Because the IEA process involves a range of complex activities and promotes active engagement of government, the academic community, scientists, NGOs and the private sector, a series of basic conditions need to be in place in order to make sure the process can be properly managed.
One key element is political will and commitment of the national environmental authority or equivalent to support the IEA process. A legal mandate and requirement to produce an IEA helps, as it may oblige government to support a meaningful assessment and create a basis for accountability in the political system. The mandate should be clearly laid out in the context of laws and regulations. Some key issues in such a legal mandate include the following:
legislation may call for collaboration among government agencies that contribute to the IEA;
- a common methodology for data collection may be identified among the national authority, private and public organizations, and scientists or technical experts;
- the legislation may refer to environmental reports to be produced by a range of public and private organizations;
- legislation may promote exchange of data and harmonization of reporting initiatives; and
- the lead agency’s role in preparing the way for consultations and external participation.
The following boxes (3–5) show examples of legal mandates countries have for preparing environmental assessments and reports.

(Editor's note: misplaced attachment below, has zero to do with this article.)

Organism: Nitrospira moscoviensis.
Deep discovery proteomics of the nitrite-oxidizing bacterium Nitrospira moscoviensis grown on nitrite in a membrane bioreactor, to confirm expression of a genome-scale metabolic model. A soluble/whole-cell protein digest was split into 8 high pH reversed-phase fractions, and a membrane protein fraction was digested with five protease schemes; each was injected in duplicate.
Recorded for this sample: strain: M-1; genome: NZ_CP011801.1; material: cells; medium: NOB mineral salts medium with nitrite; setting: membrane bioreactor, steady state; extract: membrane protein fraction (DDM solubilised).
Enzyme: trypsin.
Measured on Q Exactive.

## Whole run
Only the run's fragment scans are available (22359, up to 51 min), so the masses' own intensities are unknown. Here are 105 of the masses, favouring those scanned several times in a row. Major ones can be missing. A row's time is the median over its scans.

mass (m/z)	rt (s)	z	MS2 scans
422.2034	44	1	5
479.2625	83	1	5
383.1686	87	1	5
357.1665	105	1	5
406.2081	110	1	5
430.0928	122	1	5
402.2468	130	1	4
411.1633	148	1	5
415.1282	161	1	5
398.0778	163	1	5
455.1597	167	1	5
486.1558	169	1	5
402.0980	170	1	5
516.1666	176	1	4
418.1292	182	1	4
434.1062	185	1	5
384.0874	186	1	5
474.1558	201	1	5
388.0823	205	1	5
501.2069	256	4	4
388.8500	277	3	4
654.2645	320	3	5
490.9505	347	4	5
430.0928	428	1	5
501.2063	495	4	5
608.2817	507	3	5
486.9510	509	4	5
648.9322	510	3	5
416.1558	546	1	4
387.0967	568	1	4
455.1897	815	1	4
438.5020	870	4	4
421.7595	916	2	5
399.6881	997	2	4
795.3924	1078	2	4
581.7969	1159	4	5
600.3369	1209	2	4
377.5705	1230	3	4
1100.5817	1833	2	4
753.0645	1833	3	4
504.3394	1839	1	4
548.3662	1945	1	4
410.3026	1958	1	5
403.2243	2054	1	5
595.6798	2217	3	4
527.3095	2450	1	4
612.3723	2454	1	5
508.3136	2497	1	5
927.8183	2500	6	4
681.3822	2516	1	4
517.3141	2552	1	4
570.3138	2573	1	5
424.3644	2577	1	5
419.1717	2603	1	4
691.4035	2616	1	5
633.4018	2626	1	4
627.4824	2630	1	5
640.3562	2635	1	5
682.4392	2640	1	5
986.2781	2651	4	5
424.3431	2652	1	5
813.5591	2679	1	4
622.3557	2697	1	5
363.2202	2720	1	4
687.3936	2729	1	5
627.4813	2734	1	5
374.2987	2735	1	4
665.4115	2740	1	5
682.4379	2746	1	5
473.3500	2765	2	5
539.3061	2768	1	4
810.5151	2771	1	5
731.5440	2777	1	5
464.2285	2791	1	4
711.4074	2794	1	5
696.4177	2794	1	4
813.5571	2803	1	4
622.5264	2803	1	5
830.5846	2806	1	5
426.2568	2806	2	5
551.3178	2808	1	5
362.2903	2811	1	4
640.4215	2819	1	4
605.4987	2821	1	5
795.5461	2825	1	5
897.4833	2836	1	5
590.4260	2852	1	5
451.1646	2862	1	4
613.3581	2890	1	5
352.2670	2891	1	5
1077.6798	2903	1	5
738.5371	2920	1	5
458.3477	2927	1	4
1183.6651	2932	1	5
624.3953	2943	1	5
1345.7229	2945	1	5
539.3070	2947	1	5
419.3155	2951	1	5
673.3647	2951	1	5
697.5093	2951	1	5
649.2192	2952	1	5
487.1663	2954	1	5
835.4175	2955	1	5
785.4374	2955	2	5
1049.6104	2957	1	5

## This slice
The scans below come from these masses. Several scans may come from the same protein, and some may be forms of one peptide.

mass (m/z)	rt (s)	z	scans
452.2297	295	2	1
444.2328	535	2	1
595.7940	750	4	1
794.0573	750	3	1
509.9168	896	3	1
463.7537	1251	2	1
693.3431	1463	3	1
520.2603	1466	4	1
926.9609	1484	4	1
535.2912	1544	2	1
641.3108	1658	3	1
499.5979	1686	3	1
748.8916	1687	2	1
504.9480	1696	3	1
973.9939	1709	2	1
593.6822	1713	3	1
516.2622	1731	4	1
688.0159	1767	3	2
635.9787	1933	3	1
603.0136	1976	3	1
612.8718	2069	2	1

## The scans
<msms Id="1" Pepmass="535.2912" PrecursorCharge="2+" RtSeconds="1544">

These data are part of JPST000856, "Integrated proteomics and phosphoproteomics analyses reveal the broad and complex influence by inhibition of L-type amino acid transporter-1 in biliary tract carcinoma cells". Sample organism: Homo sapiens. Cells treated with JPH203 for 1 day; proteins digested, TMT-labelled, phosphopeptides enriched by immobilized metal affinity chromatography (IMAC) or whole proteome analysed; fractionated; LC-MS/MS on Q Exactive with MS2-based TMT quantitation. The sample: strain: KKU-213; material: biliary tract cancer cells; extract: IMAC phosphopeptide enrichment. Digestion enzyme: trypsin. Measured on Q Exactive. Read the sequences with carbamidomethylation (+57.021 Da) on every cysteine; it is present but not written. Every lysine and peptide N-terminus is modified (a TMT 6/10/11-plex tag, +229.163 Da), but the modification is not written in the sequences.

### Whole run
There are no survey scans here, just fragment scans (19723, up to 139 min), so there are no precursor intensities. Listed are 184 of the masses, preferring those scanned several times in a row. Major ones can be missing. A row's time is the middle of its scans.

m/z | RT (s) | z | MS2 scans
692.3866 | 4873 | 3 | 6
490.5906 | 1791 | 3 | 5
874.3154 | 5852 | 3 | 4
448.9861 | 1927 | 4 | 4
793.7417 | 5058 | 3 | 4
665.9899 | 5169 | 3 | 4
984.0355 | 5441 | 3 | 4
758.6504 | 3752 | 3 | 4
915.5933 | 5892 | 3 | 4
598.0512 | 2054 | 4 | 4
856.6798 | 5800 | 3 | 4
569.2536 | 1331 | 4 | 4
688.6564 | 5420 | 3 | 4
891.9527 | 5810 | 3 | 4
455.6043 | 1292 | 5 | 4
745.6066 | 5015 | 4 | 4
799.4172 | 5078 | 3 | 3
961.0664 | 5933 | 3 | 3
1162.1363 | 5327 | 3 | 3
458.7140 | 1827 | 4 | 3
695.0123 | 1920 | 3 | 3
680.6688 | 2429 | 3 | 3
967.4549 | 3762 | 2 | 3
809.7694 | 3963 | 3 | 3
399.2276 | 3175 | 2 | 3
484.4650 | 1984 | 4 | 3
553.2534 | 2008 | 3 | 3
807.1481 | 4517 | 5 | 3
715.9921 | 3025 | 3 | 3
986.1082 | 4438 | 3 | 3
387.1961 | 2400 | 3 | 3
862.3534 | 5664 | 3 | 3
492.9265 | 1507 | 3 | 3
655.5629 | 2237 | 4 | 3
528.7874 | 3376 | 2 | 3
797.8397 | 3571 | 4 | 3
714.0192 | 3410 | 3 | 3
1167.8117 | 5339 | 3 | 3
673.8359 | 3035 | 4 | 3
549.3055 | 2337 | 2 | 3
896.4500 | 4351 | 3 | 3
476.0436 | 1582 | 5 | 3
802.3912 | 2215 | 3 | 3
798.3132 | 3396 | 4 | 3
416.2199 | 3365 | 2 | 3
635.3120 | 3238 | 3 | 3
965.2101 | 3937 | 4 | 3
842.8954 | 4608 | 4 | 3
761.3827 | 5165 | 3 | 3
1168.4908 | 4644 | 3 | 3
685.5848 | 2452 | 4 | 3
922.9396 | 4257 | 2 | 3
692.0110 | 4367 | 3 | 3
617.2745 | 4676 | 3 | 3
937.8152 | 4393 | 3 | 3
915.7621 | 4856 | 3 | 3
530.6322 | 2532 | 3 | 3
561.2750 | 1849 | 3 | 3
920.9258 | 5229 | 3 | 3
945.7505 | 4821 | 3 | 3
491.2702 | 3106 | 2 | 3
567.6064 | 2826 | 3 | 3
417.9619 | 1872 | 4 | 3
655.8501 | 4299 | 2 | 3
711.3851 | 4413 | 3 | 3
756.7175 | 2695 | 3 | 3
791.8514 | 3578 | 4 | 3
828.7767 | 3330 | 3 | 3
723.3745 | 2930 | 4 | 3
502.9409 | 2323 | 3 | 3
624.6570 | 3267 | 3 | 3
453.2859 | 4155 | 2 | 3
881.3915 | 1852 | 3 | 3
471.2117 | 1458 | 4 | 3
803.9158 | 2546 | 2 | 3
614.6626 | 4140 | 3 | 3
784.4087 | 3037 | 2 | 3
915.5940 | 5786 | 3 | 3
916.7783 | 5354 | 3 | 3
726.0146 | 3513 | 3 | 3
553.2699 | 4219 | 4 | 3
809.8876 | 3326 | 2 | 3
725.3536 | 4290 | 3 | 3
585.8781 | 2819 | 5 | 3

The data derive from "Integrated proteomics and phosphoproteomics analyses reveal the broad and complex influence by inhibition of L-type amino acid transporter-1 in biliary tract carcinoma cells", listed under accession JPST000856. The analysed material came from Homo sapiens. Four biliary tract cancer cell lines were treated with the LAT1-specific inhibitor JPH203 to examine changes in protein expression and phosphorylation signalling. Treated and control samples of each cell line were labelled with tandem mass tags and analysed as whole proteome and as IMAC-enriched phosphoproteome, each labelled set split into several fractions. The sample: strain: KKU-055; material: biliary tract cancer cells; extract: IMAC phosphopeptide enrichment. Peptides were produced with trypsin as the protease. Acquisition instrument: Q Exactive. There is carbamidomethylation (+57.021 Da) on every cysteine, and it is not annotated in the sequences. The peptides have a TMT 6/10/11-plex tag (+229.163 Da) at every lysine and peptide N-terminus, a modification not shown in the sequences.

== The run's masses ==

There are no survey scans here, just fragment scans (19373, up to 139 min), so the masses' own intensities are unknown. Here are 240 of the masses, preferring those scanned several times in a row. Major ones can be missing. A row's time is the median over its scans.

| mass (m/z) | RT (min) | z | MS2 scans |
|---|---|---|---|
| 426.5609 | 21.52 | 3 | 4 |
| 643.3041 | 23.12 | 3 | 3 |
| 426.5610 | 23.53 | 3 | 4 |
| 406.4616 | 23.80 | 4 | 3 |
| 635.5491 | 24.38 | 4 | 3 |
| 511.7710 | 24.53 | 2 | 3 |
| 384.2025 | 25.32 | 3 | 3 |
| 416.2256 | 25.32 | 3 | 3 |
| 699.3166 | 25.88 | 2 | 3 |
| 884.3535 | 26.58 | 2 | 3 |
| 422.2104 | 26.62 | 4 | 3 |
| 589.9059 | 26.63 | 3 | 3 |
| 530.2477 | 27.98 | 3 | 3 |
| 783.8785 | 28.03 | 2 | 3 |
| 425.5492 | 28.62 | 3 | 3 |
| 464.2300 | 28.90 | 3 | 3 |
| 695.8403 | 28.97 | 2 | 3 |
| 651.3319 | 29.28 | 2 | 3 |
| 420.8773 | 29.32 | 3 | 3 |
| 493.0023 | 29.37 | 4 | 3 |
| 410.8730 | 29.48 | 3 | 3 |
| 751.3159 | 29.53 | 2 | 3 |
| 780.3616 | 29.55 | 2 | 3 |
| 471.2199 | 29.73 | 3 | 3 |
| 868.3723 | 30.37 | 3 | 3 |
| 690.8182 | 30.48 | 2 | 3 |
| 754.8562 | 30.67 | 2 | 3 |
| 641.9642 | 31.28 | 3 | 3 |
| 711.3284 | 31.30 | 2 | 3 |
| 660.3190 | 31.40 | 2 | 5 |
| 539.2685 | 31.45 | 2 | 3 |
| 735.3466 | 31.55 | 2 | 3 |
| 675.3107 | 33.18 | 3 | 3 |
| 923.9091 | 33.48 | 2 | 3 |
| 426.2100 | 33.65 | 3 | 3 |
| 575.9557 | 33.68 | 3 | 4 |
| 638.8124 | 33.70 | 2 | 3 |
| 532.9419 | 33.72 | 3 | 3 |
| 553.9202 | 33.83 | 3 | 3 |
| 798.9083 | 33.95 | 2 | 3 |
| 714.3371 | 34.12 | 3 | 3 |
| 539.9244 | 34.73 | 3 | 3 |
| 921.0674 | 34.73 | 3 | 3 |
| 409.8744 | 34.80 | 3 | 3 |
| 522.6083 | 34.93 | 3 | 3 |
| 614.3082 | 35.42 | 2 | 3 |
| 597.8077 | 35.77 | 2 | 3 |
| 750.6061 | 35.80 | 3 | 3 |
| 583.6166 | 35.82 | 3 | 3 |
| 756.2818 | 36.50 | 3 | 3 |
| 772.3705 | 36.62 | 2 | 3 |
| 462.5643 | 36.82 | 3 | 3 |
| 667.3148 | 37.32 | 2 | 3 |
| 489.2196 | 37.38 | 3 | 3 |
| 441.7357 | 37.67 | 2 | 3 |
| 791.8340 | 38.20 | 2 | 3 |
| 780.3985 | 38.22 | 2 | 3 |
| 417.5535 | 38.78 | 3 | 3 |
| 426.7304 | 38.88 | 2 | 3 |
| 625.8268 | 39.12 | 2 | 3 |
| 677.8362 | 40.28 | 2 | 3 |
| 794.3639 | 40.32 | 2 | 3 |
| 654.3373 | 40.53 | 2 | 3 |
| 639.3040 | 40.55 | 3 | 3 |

Box 3: The Peruvian mandate case
The National Environmental Council is required to prepare a yearly state of the environment report. It has to deal with the main national environmental problems, and evaluate the policies and measures developed to reduce and avoid them.
Regional and local governments have to prepare similar reports, including action plans to respond to environmental problems. These reports provide input to the national report.
Source: CONAM. Organization and functions. DS.022/2001-PCM.
Box 4: Uganda case
In Uganda, section 86 of the National Environment Act 2000 requires the National Environment Management Authority to produce a national state of environment report every two years, highlighting the environmental performance of the various sectors and programmes and identifying relevant environmental policy options to ensure sustainable development in the country.
Source: Government of Uganda (2002). The National Environment Act 2000.
Box 5: North Korea case
In North Korea, the UNDP office has assisted the Ministry of Land and Environment Protection with the preparation of the National Framework of Environmental Database Management for Environment Assessment and Reporting in DPR Korea. This framework states that every five years the country will prepare a state of the environment report.
Besides legal mandate, another prerequisite for an effective IEA is adequate management and technical/scientific capacity to lead the process and carry out the assessment. Organizations in charge of the IEA overall should be able to mobilize a wider group of participants, including senior researchers and decision-makers. They should also have on staff experienced officials with the necessary connections and conceptual understanding of the IEA’s purpose and process.